18. BetterSense

    BetterSense Member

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    Exactly. The lens-to-film distance of most 35mm lenses is like 25mm or something. So if your subject is 25mm away, just flip the lens over, and I see no reason why a 35mm lens wouldn't cover 4x5. Usually you want more than 25mm from your subject, though, for lighting reasons.
     
  19. EKDobbs

    EKDobbs Member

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    Yes I do, thanks. I just like to hear from people who may have actually tried it in person, because sometimes there are problems that the simple rules don't predict. Or maybe someone has a solution for me that I didn't think of. Either way, I'm well aware of how a camera focusses, but I appreciate your concern.
     
  20. Dan Fromm

    Dan Fromm Member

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    Look up 35 mm SLRs' flange-to-film distances, also called registers. When using a lens made for a 35 mm SLR reversed as a macro lens, the minimum "back of lens" to subject distance is the register. The OP has a 44/3.5 lens extracted from a Kodak Signet. It isn't for an SLR and the Signet's register isn't published, but since it is a tessar type its minimum back of lens to subject distance will be around 40 mm.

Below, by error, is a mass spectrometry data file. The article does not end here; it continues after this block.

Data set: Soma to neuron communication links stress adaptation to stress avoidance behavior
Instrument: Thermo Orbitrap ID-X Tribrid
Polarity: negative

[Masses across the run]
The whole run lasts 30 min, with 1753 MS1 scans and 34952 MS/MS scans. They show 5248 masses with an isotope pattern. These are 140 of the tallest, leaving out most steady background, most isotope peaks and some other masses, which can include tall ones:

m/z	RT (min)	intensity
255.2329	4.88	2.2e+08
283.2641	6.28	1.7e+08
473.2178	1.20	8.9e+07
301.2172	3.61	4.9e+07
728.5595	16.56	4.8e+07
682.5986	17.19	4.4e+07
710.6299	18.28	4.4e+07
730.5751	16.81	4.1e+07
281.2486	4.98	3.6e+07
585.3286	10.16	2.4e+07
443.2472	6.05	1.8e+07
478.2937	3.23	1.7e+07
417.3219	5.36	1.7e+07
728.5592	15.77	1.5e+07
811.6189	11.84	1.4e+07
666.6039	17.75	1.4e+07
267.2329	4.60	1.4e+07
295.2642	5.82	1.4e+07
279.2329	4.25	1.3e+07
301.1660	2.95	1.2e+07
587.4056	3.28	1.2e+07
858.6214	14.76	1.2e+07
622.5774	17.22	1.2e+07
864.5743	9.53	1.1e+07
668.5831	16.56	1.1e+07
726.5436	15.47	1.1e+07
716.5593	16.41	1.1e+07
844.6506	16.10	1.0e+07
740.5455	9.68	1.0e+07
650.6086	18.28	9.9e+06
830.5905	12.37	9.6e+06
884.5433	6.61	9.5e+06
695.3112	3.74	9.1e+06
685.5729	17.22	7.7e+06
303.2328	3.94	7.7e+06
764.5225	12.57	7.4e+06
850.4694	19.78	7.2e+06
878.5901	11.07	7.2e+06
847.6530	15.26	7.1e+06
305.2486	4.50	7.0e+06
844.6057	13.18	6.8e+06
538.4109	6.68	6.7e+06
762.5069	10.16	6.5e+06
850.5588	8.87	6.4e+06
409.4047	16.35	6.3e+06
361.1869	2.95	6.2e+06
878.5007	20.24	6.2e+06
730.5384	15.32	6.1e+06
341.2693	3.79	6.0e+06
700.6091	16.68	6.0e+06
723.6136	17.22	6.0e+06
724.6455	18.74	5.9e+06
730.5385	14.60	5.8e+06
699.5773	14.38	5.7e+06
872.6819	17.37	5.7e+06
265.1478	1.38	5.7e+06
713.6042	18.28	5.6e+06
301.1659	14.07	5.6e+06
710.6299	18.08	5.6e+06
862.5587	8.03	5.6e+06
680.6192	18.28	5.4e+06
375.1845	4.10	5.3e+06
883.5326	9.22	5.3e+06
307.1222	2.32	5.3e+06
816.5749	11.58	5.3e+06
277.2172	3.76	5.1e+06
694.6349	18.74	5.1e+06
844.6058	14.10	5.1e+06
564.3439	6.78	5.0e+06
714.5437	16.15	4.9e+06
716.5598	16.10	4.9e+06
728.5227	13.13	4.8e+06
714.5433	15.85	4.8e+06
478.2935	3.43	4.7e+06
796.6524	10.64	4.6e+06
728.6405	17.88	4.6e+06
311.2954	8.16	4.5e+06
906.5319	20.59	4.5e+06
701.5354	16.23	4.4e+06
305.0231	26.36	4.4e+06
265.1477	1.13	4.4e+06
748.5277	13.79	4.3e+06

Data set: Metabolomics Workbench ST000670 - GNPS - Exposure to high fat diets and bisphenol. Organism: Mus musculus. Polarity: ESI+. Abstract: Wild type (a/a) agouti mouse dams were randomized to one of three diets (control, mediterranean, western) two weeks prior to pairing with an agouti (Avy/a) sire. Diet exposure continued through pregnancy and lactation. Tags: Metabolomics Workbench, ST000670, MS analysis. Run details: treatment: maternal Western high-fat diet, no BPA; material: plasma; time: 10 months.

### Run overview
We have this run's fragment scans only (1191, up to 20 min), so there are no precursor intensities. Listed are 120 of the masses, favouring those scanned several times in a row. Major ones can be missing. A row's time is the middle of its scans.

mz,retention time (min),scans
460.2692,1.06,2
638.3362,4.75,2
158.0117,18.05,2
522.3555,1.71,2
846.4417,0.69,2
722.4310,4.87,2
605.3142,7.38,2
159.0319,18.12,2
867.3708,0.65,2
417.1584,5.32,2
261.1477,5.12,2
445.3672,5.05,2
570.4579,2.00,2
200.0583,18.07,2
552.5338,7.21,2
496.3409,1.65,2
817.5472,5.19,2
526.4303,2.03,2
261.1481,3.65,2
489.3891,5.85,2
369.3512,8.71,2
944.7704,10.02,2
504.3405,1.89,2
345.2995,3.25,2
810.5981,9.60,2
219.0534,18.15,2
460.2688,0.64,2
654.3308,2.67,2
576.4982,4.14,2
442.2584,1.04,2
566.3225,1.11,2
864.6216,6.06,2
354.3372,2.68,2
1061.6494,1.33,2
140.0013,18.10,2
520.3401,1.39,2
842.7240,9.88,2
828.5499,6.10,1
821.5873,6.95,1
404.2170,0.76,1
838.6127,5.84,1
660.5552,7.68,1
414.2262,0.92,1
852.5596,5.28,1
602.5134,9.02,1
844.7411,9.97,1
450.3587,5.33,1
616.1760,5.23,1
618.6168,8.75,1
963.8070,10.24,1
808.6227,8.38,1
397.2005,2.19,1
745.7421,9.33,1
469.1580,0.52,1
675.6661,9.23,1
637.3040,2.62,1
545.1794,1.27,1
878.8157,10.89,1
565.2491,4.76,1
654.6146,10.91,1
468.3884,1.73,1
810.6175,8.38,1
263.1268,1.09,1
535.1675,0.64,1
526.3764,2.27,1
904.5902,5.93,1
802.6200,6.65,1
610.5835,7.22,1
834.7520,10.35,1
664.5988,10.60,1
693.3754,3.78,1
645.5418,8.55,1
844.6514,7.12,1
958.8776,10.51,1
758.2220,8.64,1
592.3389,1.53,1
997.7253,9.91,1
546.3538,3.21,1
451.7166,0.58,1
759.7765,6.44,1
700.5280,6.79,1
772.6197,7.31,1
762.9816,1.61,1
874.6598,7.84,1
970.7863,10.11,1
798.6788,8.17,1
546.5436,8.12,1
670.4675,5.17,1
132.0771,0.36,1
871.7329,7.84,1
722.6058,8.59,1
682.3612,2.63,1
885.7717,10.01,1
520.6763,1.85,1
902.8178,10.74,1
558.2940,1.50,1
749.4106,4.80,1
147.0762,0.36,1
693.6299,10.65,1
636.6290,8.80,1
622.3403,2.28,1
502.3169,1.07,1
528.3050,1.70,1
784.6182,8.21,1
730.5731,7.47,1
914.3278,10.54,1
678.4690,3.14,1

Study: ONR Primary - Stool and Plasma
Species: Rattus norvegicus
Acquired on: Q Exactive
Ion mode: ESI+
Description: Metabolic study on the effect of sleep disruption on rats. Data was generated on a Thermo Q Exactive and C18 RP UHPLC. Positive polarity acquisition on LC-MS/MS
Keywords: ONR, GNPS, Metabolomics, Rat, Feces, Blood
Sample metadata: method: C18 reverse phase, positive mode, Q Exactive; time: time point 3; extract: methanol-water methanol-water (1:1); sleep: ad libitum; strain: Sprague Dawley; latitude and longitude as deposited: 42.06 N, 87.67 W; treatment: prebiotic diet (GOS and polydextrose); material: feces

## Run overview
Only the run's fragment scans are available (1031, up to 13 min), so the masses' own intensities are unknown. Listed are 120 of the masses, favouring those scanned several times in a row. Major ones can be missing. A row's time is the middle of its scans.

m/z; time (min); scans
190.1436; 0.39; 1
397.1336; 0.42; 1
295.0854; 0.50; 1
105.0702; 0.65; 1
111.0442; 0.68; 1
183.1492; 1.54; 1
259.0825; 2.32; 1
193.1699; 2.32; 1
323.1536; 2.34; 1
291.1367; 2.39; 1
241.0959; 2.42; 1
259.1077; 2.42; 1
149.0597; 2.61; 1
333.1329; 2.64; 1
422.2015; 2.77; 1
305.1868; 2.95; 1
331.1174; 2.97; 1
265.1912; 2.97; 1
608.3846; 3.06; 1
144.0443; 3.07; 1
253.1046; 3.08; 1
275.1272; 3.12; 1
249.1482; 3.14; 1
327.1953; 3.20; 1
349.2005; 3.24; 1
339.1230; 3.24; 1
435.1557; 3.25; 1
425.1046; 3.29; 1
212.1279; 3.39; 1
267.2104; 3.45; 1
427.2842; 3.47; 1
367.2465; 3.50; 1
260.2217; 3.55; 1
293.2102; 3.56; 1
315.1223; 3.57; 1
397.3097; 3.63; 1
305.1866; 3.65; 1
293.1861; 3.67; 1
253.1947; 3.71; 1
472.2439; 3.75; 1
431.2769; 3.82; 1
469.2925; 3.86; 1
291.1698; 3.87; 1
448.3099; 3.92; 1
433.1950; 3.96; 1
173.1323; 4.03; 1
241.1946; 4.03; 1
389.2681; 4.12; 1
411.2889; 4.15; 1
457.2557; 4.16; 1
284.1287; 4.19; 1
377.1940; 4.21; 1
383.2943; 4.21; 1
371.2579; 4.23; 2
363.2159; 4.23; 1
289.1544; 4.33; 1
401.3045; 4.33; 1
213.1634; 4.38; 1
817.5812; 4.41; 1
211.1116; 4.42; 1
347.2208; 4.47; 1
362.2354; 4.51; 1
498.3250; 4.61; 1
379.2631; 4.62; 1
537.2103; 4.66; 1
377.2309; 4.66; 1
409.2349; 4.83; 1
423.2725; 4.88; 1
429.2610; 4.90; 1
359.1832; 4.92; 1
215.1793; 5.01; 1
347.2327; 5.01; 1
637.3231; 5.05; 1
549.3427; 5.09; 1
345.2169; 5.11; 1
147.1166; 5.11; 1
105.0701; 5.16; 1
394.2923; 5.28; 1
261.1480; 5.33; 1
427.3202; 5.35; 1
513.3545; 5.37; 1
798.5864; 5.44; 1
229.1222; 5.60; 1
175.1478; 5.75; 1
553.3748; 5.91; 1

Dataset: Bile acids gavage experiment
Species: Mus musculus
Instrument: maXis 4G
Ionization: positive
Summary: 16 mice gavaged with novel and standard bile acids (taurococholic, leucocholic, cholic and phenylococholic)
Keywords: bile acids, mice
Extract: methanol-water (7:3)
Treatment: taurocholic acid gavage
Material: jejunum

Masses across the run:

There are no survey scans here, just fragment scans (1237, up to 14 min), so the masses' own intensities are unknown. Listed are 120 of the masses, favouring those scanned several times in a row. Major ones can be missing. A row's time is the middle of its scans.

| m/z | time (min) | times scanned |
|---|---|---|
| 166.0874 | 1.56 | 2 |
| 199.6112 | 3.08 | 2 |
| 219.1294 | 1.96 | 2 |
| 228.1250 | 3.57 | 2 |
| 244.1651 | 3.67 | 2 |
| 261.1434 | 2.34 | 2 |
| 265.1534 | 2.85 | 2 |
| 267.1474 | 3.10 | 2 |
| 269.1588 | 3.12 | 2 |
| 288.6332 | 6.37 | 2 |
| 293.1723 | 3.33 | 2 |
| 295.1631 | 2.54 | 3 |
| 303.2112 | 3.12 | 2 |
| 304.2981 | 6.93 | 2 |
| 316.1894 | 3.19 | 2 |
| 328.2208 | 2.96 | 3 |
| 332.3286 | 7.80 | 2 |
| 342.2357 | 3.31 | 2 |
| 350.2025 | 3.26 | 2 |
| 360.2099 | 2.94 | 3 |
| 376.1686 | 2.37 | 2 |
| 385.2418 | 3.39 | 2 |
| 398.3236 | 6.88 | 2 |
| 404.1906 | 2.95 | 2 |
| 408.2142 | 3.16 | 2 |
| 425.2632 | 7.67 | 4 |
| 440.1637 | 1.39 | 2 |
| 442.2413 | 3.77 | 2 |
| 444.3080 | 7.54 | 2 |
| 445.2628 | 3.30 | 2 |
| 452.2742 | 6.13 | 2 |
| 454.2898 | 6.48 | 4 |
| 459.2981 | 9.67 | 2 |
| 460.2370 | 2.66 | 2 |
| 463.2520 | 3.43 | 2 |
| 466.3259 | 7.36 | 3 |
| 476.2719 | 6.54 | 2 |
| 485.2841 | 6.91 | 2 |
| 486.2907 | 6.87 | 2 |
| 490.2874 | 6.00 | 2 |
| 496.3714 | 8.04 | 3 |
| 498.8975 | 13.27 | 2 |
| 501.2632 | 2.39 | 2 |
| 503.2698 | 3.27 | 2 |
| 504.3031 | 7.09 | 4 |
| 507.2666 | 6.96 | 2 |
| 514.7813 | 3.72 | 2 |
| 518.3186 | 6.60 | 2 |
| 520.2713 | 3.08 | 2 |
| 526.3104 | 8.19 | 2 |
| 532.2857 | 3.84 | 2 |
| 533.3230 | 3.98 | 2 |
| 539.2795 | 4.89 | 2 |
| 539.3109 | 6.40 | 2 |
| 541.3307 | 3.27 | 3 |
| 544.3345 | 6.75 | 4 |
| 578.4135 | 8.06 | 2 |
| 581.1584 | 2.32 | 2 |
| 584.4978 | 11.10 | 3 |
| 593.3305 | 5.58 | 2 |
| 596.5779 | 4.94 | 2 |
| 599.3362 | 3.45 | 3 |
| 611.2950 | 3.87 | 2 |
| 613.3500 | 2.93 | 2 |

I've known the joy of trying things out, also the joy of finding good uses for what appears, at first glance, to be scrap so I don't want to discourage the OP from trying to find a use for his ex-Signet 44/3.5. That said, all the lens is good for on 4x5 or 5x7 is relatively high magnification macro work.

    If I were in the OP's situation and wanted to shoot macro on 4x5 or 5x7 I wouldn't start with a 44 mm lens or, for that matter, any of the 35 mm SLR more-or-less normal lenses I have. This because a lens that short will cover the formats only at relatively high magnification. Shooting LF at relatively high magnification is possible, has been done, is very difficult. Shooting at magnifications from 1:8 to 2:1 is hard too, but much easier than shooting above 2:1 or so.

    If I wanted to do that, I'd look for a decent process lens, focal length around 210 mm, for shooting up to perhaps 1:2 on 5x7 and for a decent process lens, focal length around 150 mm, for shooting above 1:2 on 5x7 and from 1:8 up on 4x5. First choice for a 150 would be a 150/9 G-Claron even though the one 150/9 G-Claron I've had was noticeably worse than the 150/9 Apo Ronars I still have.

    An alternative would be a decent enlarging lens whose cells fit a standard shutter. I'm a little partial to 105/4.5 and 150/5.6 Comparons as low-budget macro lenses because they fit #0 shutters so are easily reversed.